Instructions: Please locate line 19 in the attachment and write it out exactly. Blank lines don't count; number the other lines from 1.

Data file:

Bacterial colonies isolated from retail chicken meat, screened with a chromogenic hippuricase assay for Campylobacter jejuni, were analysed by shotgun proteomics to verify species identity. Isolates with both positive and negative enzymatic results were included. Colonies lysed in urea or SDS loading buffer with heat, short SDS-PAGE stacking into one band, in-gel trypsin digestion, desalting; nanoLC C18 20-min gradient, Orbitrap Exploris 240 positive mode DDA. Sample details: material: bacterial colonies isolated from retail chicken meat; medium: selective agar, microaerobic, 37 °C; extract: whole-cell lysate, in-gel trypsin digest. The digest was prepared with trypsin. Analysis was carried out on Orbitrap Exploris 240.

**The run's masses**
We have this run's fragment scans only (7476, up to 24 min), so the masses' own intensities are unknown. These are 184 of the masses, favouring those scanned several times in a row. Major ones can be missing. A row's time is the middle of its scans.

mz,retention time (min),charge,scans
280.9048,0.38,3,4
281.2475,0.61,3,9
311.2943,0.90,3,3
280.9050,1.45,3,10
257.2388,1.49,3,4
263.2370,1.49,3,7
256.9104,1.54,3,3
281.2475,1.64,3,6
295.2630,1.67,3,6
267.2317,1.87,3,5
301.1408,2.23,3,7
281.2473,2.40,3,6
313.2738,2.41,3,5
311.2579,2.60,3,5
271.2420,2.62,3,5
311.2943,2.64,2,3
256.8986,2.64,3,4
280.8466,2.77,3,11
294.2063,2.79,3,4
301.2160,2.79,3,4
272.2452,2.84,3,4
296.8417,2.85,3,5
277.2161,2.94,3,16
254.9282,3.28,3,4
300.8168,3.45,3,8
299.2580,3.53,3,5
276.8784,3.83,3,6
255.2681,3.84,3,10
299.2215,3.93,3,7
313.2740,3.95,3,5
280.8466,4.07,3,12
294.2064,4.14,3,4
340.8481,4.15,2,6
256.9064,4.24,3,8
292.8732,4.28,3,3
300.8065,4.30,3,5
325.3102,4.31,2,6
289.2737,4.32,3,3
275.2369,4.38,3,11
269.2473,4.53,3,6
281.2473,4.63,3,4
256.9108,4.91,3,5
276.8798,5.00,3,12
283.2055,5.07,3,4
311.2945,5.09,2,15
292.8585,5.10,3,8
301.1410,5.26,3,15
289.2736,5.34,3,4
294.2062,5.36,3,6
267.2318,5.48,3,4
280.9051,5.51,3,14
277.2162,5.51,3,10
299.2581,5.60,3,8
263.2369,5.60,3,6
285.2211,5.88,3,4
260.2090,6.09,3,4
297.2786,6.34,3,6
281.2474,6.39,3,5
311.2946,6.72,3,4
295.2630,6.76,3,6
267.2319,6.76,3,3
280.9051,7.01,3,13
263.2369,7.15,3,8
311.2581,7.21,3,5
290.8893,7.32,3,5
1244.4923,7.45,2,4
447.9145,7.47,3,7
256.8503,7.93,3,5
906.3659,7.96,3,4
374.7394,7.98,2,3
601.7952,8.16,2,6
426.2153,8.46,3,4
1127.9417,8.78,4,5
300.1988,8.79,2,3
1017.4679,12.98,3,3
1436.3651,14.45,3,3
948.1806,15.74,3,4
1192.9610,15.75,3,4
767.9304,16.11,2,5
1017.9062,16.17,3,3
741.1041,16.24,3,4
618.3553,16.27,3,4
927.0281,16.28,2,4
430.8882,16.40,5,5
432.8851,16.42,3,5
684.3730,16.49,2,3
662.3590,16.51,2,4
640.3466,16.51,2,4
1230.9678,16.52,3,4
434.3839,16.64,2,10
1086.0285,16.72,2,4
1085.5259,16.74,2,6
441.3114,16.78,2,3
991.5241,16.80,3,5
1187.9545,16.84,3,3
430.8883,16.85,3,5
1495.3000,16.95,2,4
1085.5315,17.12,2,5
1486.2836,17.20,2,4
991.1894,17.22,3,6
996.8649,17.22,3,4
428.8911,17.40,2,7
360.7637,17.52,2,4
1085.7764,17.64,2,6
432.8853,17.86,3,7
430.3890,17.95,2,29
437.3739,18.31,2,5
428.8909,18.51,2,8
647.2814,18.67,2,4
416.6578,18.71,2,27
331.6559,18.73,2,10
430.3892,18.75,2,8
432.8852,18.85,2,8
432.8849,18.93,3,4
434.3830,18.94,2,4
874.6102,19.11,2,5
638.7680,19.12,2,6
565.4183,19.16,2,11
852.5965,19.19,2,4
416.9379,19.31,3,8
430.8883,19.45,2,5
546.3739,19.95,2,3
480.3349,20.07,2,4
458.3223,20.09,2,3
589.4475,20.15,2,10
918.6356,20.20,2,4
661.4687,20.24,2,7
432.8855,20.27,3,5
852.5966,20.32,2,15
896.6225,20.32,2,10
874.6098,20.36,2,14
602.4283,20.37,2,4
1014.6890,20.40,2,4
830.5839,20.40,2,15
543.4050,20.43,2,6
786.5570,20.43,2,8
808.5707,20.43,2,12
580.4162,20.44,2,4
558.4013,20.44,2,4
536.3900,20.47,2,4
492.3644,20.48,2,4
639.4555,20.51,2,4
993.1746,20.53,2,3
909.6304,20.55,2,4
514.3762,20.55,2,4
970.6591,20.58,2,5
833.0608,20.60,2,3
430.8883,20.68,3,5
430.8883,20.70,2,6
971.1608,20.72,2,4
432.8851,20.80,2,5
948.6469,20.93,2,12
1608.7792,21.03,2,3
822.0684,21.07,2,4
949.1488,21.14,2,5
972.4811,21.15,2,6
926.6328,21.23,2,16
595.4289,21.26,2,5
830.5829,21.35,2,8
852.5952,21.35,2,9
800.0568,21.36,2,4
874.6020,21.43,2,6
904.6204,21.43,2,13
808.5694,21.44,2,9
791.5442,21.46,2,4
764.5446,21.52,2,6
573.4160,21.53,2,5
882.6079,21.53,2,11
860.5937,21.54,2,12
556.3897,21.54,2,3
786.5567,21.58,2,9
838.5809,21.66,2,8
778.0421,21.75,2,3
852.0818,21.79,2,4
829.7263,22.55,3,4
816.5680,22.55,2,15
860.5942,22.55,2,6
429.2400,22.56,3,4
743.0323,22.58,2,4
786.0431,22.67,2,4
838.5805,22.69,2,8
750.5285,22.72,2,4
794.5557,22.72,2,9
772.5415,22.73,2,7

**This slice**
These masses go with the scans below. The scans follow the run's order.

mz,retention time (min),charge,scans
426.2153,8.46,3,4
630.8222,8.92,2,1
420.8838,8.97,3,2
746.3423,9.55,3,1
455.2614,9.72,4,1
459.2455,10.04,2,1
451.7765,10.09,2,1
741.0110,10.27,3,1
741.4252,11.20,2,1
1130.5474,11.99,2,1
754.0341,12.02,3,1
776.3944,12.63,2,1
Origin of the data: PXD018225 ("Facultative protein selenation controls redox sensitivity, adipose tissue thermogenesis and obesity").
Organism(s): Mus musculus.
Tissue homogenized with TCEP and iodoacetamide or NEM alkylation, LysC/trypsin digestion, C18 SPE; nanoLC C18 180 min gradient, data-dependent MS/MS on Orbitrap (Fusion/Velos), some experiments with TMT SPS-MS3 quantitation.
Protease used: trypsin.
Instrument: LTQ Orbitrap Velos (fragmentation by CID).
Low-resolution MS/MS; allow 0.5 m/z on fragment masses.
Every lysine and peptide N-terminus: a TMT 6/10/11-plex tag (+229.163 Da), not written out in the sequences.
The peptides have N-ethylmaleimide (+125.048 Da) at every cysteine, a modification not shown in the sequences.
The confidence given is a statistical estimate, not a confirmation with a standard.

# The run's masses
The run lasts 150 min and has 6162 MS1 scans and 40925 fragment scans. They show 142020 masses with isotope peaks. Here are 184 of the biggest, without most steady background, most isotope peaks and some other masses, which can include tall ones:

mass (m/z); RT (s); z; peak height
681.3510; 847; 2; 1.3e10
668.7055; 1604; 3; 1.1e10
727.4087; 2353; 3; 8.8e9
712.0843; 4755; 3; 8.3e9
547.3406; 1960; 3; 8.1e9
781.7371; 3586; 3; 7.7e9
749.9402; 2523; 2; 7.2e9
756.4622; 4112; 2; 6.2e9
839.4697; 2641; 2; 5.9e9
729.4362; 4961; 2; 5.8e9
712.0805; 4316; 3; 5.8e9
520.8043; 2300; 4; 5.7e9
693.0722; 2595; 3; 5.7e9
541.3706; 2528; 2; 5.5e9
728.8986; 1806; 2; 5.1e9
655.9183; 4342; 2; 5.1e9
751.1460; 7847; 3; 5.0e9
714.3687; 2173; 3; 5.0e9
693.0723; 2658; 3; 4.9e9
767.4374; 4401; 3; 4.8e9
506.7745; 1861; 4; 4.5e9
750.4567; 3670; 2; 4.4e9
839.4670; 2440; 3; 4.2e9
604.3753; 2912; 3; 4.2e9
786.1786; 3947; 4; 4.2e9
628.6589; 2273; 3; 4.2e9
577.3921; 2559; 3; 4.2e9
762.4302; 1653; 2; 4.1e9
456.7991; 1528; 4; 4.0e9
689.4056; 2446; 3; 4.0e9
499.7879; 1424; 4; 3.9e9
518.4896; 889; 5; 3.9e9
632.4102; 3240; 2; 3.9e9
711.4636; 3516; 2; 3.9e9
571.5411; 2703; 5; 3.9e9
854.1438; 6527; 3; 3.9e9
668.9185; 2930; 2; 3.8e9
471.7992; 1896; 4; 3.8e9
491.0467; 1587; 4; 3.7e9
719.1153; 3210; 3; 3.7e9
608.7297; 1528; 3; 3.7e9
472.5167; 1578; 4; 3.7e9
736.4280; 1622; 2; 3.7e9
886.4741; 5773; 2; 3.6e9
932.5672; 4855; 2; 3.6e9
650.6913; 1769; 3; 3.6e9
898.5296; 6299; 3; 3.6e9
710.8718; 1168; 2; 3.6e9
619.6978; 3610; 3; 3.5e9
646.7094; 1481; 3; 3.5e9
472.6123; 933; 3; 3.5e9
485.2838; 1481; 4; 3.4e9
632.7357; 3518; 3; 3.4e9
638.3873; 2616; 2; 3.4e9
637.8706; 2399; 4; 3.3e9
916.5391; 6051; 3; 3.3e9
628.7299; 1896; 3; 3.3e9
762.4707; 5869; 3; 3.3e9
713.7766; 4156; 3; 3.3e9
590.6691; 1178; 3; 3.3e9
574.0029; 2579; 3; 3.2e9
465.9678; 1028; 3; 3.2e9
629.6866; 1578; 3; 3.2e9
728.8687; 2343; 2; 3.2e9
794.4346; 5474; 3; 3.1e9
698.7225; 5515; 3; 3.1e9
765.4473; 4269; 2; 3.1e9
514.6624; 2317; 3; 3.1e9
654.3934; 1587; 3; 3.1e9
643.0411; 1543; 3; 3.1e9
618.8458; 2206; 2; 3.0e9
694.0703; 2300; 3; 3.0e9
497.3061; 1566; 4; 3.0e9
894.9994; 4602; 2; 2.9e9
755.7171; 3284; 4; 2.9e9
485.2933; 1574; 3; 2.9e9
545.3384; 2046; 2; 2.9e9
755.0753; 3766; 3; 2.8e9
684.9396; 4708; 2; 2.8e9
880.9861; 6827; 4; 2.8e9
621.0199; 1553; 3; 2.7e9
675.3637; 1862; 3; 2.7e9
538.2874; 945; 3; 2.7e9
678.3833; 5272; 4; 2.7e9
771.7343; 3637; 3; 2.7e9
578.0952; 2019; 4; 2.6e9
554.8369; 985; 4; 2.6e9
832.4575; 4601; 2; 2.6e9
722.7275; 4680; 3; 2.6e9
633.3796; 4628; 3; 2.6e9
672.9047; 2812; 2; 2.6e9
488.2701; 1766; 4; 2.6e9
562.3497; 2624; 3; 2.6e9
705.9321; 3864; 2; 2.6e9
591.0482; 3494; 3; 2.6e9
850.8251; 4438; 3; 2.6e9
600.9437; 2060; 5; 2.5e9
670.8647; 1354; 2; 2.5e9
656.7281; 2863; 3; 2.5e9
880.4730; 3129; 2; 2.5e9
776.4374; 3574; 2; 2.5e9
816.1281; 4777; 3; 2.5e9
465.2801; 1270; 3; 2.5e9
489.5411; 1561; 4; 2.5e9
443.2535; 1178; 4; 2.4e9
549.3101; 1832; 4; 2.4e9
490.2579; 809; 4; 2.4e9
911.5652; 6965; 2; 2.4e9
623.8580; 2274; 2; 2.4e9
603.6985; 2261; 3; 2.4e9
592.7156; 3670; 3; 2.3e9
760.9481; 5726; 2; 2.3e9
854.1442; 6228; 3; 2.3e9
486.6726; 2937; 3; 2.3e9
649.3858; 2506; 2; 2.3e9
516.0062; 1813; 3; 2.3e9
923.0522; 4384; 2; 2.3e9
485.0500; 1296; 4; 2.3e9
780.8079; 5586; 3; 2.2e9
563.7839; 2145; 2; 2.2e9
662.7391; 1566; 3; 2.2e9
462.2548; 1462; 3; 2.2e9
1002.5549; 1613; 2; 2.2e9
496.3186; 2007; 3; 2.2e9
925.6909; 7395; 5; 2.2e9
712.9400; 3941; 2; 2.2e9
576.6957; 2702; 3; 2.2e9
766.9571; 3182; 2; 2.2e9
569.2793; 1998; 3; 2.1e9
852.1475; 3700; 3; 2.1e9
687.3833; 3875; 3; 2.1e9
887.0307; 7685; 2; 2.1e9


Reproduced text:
271.2420,2.62,3,5